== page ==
Resisting and Dismissing Authority in a Democracy
Chapter 5: Approaching Defiance through Threat and Coping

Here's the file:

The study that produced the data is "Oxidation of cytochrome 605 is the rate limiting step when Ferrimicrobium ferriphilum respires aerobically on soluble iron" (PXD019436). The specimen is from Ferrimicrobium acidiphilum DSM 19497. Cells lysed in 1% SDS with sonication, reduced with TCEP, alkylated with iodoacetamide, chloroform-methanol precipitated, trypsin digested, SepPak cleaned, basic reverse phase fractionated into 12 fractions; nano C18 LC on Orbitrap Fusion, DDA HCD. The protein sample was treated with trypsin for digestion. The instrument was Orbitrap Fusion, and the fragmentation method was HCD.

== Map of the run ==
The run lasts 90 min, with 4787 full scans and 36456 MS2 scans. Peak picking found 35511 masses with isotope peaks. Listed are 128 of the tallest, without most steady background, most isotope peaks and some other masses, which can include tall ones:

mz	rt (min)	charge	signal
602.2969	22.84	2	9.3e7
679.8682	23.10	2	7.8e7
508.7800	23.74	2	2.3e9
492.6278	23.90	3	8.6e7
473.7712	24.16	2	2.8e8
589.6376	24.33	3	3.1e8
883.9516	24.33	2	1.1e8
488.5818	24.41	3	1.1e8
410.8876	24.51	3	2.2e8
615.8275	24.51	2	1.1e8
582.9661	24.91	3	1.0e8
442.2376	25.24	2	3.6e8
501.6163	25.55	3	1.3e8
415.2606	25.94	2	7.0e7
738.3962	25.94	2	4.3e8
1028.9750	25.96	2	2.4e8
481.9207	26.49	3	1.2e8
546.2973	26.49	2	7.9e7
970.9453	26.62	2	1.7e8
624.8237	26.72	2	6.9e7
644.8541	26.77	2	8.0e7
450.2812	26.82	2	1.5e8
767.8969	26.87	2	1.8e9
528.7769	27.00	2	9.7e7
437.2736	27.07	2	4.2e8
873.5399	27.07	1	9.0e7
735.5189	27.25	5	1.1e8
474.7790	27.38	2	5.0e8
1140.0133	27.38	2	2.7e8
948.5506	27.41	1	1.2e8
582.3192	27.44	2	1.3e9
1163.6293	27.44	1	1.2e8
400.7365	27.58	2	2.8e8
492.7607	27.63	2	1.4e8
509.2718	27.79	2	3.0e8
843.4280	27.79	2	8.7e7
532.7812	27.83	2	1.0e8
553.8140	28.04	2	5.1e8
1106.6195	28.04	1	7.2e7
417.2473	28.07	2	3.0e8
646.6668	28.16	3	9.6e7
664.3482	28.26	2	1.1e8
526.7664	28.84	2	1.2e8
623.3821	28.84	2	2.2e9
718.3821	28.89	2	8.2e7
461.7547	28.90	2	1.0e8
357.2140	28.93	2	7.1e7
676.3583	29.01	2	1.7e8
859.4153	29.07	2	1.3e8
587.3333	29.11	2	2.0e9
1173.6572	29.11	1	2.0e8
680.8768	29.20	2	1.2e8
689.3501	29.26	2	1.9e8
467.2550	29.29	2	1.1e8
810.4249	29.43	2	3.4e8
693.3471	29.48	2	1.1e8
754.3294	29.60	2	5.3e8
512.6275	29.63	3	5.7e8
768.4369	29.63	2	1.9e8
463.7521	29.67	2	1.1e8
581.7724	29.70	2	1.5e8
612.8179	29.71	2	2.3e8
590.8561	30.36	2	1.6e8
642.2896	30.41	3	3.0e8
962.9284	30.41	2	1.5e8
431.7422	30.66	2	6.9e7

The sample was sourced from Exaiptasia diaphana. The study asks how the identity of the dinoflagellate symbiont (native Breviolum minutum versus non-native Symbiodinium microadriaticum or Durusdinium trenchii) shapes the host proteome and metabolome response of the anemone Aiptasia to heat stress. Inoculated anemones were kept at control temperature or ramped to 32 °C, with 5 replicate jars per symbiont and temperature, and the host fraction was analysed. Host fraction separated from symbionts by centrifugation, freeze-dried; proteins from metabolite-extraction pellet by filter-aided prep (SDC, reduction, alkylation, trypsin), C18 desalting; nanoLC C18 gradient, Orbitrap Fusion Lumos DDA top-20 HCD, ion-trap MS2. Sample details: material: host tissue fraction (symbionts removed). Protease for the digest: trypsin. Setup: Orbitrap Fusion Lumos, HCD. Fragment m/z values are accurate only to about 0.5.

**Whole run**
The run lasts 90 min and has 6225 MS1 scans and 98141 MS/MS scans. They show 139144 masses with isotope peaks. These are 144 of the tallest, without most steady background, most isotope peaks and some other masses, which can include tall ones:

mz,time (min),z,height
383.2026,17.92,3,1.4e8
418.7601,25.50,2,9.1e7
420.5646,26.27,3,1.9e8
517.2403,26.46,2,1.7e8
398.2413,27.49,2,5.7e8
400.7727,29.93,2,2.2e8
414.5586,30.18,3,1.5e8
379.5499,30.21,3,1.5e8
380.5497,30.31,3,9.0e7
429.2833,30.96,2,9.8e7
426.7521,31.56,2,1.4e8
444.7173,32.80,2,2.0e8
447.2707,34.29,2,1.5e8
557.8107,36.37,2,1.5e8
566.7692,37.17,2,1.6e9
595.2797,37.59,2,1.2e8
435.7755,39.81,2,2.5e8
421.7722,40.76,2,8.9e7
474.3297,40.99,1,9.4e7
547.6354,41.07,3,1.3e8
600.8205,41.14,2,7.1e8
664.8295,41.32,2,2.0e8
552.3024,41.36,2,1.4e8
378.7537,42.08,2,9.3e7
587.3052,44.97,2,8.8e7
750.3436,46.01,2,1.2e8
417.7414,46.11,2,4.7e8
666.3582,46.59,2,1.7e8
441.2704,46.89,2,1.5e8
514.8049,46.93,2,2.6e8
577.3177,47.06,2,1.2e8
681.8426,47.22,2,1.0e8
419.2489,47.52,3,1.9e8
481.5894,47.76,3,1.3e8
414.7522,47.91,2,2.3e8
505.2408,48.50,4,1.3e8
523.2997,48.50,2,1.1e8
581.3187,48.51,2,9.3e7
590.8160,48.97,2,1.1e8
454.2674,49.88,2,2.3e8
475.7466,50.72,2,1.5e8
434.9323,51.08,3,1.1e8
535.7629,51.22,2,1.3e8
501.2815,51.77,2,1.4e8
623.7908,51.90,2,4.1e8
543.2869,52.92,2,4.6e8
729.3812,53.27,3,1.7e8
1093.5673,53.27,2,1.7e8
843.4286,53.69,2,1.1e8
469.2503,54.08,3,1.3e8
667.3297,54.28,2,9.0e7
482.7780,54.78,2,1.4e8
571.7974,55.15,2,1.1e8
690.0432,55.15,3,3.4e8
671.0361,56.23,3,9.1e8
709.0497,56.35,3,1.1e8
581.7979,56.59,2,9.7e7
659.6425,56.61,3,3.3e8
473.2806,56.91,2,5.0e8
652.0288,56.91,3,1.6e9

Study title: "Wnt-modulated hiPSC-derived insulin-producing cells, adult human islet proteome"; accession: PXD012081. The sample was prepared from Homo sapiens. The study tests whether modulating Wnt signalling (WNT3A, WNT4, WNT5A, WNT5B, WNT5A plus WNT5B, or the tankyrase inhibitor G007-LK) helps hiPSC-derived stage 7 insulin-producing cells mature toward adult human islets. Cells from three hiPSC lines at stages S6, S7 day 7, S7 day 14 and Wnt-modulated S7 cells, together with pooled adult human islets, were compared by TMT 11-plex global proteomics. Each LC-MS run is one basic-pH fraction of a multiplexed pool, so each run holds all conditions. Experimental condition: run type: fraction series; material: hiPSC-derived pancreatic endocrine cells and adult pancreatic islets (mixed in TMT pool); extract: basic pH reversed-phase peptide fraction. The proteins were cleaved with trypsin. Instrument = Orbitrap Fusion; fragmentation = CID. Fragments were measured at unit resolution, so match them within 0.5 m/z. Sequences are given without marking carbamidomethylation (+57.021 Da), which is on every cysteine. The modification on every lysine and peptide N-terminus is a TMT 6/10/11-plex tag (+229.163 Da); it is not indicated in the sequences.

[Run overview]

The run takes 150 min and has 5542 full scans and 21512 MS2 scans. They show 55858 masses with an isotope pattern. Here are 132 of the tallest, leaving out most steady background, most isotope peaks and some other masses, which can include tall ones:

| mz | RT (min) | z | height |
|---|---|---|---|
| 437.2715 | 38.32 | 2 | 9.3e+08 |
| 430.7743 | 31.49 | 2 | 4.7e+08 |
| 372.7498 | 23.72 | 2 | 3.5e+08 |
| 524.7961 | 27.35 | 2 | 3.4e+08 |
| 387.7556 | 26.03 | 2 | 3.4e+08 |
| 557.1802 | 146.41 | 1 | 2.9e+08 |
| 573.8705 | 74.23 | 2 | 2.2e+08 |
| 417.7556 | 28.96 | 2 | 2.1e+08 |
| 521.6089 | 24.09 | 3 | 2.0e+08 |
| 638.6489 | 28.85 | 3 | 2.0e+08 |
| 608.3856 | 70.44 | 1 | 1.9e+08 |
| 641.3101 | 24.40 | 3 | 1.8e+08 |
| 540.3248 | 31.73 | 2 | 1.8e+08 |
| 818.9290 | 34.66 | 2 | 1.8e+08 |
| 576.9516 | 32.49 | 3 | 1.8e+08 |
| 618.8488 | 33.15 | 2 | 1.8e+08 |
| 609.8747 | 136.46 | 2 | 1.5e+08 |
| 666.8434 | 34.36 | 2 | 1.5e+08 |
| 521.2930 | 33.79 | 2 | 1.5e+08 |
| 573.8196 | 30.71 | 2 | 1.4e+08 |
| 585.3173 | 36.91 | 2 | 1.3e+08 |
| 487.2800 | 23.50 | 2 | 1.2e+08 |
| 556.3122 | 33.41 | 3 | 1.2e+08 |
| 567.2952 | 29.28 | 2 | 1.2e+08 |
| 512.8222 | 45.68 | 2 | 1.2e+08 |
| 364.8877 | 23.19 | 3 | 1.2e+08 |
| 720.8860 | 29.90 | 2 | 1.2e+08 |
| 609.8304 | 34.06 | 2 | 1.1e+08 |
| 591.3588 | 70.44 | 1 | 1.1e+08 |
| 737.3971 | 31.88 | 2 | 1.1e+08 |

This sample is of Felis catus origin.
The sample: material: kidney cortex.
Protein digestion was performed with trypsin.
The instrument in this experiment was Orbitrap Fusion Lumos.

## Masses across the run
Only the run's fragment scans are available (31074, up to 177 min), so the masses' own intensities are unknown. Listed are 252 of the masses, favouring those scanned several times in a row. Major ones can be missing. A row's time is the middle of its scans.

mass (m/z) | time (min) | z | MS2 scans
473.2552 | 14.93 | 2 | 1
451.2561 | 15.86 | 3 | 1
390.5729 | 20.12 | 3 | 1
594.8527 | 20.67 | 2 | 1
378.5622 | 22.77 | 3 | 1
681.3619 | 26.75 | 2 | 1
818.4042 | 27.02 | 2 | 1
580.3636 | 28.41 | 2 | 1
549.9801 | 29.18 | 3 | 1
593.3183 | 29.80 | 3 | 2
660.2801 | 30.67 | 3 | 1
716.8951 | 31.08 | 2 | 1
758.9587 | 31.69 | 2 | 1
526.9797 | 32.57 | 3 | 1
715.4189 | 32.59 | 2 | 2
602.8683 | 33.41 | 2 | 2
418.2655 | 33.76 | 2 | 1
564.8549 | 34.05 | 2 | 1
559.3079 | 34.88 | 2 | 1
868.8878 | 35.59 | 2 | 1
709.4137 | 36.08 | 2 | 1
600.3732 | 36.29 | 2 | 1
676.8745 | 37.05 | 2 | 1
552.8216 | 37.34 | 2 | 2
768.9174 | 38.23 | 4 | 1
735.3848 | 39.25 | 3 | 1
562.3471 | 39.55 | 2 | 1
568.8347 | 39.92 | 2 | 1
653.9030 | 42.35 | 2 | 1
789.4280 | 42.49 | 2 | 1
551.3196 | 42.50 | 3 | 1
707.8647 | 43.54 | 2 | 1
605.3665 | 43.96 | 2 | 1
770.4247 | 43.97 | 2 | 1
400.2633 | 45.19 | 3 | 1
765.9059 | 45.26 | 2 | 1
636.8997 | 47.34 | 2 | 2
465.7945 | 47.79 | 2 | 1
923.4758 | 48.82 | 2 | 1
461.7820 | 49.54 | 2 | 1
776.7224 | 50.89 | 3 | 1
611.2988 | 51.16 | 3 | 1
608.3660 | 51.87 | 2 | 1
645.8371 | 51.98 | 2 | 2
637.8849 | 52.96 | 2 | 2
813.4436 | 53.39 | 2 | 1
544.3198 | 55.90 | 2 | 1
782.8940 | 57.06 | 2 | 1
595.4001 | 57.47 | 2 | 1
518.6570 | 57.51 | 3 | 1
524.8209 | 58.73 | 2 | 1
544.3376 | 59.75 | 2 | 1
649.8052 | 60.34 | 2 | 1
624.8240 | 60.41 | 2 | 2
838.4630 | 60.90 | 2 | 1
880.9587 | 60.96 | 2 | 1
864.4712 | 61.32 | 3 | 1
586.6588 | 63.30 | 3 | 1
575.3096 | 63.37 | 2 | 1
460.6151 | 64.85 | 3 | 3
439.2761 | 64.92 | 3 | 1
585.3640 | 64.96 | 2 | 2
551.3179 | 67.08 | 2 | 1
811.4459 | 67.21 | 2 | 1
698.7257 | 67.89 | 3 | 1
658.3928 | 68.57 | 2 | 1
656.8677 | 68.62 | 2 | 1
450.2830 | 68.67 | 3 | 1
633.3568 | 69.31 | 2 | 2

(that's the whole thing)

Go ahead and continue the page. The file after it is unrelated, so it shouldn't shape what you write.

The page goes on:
Stress is best regarded as a complex rubric . . . reflected in the person’s appraisal of a relationship with the environment . . . relevant to well-being and taxing or exceeding his or her resources . . . [We ask] what it is about the person, in interaction with a given environmental situation, that generates appraisals of harm/ loss, threat, or challenge . . . Richard Lazarus et al. 1985: 776 This chapter begins the journey of understanding the psychological drivers of resistance and dismissiveness, and more particularly, the differences between the two. The starting point in this journey is threat of taxation. Social distancing is purported to be a reaction to threat. Our different ways of coping with threat may explain why we adopt a social distancing response of dismissive defiance as opposed to resistant defiance. This chapter sets out a conceptual model for understanding how people cope with the threat of taxation and empirically tests the role of coping styles in shaping the defiance supra-postures of dismissiveness and resistance. To sum up the argument, the social distance that individuals place between themselves and an authority can be observed in their motivational postures. These social distancing responses can be collapsed into two dimensions: liking and deference. When we distance ourselves from an authority because we don’t approve of the authority’s use of its power, we display defiance through the supra-posture of resistance. When we distance ourselves because we will not defer to the authority, irrespective of how it uses its power, we display defiance through the supra-posture of dismissiveness. In...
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